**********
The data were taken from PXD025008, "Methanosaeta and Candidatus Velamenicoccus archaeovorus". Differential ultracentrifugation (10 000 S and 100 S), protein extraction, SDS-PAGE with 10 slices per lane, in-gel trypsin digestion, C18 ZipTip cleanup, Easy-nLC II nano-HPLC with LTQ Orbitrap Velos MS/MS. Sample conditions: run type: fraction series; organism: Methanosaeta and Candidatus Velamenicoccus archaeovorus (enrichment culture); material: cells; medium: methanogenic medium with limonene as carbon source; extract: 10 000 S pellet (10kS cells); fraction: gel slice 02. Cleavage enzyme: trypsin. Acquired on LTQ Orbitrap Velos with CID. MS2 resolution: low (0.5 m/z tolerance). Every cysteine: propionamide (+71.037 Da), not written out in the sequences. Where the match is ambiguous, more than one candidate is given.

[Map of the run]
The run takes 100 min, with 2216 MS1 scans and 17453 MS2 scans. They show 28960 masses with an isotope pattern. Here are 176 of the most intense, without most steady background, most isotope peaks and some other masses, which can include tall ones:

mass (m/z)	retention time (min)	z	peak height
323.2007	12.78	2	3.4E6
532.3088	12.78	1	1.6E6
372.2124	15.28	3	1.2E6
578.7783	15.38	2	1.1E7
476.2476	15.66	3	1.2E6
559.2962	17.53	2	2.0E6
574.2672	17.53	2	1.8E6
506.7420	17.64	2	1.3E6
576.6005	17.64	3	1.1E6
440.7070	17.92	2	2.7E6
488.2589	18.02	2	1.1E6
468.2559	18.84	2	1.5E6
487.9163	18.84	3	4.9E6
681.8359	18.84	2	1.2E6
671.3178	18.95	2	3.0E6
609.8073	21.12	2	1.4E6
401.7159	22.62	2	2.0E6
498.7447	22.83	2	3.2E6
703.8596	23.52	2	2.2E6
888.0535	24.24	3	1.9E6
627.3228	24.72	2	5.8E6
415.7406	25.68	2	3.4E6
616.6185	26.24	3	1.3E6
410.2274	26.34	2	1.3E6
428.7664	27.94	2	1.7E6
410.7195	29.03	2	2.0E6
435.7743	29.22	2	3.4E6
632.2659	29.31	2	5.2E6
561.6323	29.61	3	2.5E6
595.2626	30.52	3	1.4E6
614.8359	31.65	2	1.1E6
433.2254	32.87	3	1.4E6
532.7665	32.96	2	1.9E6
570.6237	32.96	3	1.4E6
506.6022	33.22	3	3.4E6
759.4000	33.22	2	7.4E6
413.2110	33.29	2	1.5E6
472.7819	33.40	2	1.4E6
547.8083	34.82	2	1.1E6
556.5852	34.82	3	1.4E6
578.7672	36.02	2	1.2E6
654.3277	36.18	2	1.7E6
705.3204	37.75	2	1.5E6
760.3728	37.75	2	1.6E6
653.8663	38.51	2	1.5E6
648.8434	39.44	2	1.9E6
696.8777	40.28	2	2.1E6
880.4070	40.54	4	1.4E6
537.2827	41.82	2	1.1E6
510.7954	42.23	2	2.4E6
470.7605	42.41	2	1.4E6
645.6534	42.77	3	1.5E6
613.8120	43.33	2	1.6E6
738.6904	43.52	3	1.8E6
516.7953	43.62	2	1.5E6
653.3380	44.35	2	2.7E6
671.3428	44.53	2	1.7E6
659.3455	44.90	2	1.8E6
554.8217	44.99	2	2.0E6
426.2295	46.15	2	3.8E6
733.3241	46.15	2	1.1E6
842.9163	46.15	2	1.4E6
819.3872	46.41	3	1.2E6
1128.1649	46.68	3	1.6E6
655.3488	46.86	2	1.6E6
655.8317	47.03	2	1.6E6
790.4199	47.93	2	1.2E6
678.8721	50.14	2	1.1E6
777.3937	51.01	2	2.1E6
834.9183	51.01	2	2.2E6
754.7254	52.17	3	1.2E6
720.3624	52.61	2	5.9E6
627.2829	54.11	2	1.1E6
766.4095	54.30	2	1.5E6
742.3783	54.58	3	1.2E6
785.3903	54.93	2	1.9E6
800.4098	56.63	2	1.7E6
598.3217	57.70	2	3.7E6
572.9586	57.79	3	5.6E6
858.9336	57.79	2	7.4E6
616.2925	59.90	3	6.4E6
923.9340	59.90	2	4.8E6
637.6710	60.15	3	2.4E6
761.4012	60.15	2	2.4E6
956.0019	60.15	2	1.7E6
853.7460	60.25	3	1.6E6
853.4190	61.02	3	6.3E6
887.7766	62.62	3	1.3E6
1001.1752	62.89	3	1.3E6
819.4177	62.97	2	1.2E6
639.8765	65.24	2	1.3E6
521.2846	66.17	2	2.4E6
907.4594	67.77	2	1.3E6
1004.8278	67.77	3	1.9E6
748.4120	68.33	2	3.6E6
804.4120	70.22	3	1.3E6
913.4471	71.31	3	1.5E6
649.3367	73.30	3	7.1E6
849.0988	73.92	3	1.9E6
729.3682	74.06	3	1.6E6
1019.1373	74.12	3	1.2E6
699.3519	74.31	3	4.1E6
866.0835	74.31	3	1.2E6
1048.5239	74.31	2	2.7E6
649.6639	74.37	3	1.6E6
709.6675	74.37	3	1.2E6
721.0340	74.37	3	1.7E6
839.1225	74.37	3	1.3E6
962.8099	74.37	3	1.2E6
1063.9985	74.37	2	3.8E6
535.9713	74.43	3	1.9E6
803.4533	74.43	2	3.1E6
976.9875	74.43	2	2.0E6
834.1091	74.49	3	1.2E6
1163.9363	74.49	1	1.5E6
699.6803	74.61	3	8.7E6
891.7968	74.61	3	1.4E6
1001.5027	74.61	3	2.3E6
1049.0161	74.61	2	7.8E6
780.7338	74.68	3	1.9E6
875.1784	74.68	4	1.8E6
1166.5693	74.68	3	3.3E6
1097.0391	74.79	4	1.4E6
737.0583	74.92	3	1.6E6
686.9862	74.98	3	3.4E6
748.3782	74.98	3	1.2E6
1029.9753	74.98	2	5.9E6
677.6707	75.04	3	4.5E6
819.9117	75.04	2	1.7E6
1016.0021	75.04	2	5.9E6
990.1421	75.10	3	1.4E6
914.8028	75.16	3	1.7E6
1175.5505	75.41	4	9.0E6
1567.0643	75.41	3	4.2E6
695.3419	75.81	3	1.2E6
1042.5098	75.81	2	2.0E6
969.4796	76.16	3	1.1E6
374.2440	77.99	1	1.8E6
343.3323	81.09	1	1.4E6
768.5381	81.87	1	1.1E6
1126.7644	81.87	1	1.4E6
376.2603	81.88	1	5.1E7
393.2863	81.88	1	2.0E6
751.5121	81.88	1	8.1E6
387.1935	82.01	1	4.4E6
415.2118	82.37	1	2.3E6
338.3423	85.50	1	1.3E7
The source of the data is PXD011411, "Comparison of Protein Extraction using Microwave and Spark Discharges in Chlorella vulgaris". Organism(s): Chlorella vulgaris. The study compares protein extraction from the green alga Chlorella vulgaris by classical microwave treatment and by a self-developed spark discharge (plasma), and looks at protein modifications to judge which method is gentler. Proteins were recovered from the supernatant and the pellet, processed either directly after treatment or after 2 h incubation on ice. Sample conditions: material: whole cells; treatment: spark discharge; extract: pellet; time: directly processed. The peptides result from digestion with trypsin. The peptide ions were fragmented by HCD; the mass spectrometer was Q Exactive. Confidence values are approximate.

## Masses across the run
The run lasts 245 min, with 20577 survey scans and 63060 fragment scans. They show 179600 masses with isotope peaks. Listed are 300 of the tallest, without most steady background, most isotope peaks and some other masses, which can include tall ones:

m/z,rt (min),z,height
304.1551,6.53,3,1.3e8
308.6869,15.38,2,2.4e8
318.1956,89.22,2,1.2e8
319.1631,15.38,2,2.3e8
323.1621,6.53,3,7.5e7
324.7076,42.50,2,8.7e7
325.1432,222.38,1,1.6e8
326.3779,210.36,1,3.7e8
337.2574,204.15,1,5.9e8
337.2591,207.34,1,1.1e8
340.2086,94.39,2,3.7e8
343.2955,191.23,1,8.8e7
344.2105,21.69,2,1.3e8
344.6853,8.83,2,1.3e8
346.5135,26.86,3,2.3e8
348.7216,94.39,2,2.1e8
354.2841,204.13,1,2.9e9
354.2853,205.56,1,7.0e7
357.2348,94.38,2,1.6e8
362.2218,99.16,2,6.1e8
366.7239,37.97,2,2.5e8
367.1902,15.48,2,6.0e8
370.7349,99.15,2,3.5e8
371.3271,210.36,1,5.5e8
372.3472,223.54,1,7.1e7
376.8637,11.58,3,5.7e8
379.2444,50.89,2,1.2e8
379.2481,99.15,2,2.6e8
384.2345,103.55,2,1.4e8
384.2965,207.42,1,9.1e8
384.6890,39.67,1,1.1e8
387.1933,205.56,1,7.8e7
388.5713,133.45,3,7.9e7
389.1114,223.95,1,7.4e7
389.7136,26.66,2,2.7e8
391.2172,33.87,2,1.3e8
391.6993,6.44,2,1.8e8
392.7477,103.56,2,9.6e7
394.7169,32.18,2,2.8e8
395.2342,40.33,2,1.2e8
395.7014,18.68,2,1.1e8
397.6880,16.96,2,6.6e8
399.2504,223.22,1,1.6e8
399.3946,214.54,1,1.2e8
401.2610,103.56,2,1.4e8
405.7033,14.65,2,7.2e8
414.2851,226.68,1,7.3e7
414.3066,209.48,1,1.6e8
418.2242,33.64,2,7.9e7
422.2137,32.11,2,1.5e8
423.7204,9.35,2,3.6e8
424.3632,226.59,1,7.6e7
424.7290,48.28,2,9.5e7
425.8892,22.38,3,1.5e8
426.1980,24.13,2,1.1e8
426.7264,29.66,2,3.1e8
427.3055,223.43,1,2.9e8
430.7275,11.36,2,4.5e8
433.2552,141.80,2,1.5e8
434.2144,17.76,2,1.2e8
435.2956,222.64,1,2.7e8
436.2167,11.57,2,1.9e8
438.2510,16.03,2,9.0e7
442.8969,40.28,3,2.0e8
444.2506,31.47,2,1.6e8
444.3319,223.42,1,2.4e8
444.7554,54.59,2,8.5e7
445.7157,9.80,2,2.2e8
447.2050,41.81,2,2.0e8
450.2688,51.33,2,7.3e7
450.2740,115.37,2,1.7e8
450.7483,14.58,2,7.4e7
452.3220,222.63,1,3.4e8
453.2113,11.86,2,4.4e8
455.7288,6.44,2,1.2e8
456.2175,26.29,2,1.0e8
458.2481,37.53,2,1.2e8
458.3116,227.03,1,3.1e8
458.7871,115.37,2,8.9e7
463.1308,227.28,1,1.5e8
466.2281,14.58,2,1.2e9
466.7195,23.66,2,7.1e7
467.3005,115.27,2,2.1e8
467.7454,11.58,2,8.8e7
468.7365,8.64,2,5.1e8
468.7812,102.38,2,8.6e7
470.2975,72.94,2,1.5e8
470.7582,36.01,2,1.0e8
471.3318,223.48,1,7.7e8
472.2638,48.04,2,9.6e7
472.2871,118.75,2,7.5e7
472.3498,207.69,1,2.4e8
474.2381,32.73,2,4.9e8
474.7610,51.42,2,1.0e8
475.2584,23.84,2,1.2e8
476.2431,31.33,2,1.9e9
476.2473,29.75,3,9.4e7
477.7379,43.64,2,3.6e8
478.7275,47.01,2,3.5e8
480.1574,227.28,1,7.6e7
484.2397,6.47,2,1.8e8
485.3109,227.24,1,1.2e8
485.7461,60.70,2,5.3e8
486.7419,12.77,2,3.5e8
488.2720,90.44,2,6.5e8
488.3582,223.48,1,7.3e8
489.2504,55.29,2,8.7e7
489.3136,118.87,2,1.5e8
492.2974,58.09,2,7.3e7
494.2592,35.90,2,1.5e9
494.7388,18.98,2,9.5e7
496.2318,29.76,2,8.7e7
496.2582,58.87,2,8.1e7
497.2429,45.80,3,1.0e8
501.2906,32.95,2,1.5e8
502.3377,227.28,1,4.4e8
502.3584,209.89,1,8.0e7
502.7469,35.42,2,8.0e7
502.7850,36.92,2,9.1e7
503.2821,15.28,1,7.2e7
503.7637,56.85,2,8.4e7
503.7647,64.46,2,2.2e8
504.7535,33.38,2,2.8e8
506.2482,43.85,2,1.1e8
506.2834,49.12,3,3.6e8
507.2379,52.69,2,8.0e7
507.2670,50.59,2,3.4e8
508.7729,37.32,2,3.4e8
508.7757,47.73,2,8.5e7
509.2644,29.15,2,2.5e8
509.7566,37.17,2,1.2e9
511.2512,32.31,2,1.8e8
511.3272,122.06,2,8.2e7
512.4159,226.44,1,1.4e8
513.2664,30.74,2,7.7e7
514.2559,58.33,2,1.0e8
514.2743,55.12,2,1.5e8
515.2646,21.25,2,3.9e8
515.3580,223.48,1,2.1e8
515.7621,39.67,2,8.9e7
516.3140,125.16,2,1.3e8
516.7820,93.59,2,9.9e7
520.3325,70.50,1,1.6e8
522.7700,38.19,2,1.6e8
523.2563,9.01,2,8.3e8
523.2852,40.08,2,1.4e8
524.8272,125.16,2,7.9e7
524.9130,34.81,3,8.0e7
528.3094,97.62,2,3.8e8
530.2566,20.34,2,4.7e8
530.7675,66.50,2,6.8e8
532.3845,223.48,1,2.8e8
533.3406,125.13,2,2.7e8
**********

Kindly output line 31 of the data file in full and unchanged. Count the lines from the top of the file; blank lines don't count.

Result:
435.7743	29.22	2	3.4E6